The effective length of the active cavity 11 b includes the length determined by the decay of the optical field in each mirror. Since this Fabry-Perot wavelength tunes with temperature at the rate of about 0.07 nm per Centigrade degree for GaInAs type devices operating in the 980 nm wavelength region, a heat sink, 20, or other suitable temperature control means is provided which is in thermal contact with the lower surface of the lower electrode 32 to insure the wavelength stability of the device. In the preferred embodiment, the heat sink 20 can be formed of beryllia, copper, silicon, diamond, or other heat-conducting material and includes a conductive electrode 20A.
 An additional metalization layer, 26 that also functions as an electrode is formed on the upper surface of substrate 12, as shown in FIG. 1. The electrode 26 may be connected to an adjustable current source 34 for providing an injection current to the laser device 10. The current source 34 may be additionally controlled by an external modulator drive 36 for modulating the injection current. The top electrode, including a circular optical aperture 26A, could cover the entire top surface of the substrate 12. The aperture 26A for emission of the laser beam is co-axially aligned with the bottom current aperture 22A. Optical aperture 26A is preferably substantially larger than the diameter 22A of lower electrode 32, to effectively eliminate any loss due to aperturing of the laser mode.
 An output mirror 28 may be formed directly on the substrate 12 and may be formed by a dielectric mirror or by an n-type Bragg mirror having a reflectivity in the above-mentioned range. The n-type Bragg output mirror 28 can be monolithically grown as a semiconductor Bragg reflector on the upper surface of the substrate 12. Prior to the growth of the output mirror 28, the upper surface of the substrate 12 can be etched by conventional etching techniques to form an appropriately shaped surface. A dielectric mirror can alternatively be deposited on the etched surface or the natural reflectivity of the substrate material can be used to form a concave mirror output coupler. Alternatively, the equivalent of a curved mirror may be formed by application of a digital optical pattern on the top aperture together with dielectric coating. These techniques are particularly applicable to wafer scale processing for low cost manufacturing.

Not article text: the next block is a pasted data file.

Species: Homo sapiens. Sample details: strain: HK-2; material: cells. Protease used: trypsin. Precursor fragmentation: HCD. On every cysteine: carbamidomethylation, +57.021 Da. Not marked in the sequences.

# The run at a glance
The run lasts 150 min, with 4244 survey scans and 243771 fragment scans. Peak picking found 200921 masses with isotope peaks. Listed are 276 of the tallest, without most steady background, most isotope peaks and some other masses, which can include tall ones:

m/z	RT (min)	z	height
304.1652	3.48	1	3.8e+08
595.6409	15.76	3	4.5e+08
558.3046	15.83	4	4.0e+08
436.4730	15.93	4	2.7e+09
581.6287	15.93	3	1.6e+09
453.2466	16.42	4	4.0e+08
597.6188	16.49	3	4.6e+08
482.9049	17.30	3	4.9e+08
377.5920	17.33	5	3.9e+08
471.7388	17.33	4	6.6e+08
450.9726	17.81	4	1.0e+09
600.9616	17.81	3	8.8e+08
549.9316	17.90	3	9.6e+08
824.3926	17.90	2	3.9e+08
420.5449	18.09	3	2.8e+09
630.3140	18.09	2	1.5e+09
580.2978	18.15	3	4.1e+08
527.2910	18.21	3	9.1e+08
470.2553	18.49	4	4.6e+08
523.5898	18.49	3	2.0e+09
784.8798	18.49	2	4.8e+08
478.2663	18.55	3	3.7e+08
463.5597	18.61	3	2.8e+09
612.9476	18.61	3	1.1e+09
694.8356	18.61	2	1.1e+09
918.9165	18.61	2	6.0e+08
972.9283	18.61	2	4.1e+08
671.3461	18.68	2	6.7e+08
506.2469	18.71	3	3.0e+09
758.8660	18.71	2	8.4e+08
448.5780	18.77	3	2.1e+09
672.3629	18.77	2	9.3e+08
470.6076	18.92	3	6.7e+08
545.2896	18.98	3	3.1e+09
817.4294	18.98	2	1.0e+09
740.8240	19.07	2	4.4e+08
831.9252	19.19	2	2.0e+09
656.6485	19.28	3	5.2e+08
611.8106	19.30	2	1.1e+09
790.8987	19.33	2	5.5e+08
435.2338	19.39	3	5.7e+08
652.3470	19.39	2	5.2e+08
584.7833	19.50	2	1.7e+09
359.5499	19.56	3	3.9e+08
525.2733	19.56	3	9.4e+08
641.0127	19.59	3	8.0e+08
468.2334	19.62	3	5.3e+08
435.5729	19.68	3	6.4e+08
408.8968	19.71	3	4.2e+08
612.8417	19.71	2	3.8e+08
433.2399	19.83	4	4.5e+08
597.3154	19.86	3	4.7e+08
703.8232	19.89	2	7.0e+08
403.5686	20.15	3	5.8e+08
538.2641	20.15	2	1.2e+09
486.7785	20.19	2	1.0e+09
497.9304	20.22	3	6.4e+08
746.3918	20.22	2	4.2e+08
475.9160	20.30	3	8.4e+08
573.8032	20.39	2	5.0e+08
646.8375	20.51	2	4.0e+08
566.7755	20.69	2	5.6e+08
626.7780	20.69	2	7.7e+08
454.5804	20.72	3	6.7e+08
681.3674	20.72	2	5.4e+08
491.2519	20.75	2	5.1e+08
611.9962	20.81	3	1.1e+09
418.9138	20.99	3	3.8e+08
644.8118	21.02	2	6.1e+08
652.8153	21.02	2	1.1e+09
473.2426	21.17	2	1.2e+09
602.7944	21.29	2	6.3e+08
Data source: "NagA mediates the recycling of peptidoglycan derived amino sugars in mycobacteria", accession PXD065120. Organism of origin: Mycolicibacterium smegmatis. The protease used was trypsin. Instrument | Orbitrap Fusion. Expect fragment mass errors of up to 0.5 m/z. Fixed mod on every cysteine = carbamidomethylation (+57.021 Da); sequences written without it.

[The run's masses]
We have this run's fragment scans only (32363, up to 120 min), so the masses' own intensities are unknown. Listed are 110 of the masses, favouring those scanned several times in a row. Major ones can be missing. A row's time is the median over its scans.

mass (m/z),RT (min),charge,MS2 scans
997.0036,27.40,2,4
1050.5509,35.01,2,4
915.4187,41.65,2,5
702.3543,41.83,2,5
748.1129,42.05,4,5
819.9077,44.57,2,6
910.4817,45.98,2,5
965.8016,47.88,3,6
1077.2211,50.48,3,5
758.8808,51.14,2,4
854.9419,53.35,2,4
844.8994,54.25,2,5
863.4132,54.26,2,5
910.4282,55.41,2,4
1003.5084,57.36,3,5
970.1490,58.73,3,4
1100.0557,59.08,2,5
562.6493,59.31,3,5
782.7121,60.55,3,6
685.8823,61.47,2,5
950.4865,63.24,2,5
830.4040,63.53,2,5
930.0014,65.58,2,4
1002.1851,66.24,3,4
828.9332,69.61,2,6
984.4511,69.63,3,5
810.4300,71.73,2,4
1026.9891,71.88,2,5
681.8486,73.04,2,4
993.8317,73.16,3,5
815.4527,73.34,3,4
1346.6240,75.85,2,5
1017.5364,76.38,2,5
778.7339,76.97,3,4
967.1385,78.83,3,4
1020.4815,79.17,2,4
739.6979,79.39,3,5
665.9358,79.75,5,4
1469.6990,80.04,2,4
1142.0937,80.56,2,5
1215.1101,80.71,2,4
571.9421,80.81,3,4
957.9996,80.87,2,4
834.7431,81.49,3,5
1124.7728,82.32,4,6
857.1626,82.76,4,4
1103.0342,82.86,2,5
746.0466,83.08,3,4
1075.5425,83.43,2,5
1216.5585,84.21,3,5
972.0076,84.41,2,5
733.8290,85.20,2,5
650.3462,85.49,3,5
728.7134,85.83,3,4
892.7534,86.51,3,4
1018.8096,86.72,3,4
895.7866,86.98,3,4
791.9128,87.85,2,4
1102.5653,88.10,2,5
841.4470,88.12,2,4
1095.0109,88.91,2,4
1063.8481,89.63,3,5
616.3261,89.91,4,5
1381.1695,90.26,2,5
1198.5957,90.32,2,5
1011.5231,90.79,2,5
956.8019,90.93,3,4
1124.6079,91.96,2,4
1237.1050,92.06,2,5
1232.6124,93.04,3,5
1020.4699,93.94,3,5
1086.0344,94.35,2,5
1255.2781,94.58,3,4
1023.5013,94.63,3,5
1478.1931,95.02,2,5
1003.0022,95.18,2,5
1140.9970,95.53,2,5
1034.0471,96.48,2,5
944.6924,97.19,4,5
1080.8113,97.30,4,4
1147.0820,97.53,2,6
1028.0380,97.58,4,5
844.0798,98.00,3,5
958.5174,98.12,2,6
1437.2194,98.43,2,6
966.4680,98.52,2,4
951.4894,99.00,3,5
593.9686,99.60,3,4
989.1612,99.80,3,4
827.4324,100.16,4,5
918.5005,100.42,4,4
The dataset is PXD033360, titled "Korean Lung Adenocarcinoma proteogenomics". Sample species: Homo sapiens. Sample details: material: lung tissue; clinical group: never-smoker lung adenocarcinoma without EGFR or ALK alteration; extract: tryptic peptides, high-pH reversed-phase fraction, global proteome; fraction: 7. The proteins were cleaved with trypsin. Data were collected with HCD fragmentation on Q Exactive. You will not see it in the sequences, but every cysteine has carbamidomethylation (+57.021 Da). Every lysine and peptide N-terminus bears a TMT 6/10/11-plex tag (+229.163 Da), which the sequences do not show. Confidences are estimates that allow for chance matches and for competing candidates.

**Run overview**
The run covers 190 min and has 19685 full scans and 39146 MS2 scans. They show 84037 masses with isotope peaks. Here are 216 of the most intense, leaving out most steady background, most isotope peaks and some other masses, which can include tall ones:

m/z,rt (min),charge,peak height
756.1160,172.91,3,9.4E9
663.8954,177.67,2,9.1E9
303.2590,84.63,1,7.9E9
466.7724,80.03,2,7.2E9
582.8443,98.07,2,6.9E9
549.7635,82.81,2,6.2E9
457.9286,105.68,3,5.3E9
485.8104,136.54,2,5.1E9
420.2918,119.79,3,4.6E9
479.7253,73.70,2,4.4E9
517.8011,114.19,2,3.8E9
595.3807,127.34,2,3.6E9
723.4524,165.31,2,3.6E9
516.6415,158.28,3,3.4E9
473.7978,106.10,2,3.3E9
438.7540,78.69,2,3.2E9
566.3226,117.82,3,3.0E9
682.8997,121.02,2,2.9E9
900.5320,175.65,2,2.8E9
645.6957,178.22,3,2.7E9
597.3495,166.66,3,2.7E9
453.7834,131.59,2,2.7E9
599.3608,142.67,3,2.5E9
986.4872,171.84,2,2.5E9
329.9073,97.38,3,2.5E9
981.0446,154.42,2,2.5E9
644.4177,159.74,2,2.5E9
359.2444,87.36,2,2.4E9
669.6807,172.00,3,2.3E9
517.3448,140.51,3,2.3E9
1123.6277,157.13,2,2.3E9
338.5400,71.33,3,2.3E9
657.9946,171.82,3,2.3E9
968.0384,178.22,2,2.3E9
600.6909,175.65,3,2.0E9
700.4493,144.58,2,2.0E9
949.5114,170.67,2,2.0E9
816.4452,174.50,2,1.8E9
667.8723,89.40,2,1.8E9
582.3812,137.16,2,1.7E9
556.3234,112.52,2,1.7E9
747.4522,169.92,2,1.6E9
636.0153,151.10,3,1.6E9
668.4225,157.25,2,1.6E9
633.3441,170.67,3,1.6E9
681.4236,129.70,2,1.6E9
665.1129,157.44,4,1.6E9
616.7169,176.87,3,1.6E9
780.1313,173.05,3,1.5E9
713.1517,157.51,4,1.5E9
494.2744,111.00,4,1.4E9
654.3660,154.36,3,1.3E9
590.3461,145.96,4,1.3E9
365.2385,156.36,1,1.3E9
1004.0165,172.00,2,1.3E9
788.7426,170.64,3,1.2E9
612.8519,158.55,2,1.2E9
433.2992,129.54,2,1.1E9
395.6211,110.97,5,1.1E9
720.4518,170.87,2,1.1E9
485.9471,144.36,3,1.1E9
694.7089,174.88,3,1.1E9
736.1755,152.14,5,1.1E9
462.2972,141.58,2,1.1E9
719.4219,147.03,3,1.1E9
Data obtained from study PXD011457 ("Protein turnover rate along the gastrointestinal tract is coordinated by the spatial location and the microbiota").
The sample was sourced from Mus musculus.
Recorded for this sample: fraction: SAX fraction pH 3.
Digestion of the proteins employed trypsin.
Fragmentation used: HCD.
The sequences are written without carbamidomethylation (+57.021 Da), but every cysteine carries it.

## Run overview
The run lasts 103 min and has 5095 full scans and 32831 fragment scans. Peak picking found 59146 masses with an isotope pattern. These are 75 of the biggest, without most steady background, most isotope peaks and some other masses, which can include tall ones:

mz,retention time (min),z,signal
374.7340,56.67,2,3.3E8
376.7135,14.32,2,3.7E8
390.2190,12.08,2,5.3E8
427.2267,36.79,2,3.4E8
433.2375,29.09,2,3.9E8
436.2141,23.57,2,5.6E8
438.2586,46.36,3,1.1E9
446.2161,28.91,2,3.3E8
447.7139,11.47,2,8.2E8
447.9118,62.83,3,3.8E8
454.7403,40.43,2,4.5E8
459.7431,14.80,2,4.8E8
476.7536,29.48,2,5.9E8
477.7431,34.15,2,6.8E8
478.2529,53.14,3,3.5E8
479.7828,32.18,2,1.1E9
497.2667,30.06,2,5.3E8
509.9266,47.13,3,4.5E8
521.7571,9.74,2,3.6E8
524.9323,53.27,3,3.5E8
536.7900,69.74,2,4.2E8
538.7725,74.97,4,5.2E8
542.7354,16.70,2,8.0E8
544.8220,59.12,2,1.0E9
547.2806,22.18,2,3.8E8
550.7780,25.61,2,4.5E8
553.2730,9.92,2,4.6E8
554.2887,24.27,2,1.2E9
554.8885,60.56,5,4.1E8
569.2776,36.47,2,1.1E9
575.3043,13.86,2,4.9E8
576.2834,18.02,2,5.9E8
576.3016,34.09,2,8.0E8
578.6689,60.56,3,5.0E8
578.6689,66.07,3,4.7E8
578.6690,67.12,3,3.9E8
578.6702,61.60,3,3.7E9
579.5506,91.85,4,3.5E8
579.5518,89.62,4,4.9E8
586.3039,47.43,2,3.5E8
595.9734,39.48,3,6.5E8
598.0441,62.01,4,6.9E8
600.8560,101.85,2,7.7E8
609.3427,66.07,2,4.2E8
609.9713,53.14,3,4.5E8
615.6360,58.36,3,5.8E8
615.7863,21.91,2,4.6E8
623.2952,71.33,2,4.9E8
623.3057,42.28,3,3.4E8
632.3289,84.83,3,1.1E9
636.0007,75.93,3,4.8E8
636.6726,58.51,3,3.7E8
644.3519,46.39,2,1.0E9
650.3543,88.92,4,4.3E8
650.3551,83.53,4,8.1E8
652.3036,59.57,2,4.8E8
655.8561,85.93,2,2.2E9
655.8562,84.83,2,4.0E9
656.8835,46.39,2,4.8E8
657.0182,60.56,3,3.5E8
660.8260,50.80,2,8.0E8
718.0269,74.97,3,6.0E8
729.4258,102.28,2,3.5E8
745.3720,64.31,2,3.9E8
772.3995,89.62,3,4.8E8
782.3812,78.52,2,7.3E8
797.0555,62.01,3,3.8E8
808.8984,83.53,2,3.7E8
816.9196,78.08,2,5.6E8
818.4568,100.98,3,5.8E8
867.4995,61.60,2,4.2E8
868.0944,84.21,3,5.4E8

As another option, a polarizing element that selectively favors a desired polarization orientation may be included within the passive cavity 11 a. Such a polarizing element may be in the form of a grid of conductive lines located substantially away from a node of the optical energy resonating within the passive cavity to thereby absorb polarization parallel to those lines, and may be conveniently formed on the upper surface of the substrate adjacent to the output mirror 28. As mentioned, the output mirror 28 can be either a discrete mirror held and aligned to form an external cavity (see FIG. 2) or it can be fabricated directly onto a semiconductor substrate made from GaAs or InP, for example, (FIG. 1).
 The modulation speed of such an extended cavity is determined by the response time of the cavity. This time is related to the cavity relaxation time, Tc, which depends largely on the length of the cavity and mirror reflectivities (approximately 10−10 sec for typical devices), and the stimulated emission rate, Ts, in the gain region 16. The laser response time is given as
T˜(Ts Tc)½ (1)
 In the case of a device that has a long cavity length comprised primarily of air with a length of about 300 to 400 μm and a middle mirror reflectivity of about 90% and an output mirror reflectivity of about 75%, the device could be modulated at a rate of approximately 10 GHz.
 Referring now, more specifically, to FIG. 2 there is illustrated an alternative embodiment of the present invention wherein the passive cavity is primarily comprised of air. As is therein shown, a layer of n+-GaAlAs, 40, is formed on the lower surface of an n-GaAs substrate 42 before an intermediate reflector 44 (e.g., an n-Bragg reflector) is formed. The remaining portions of the structure, that is, a substantially fully reflective mirror 48 (e.g., a p-Bragg reflector), an insulating dielectric layer 52, a metallization layer 62, and a quantum well gain structure 46 may be the same as illustrated and described with respect to FIG. 1 above and thus, will not be repeated herein.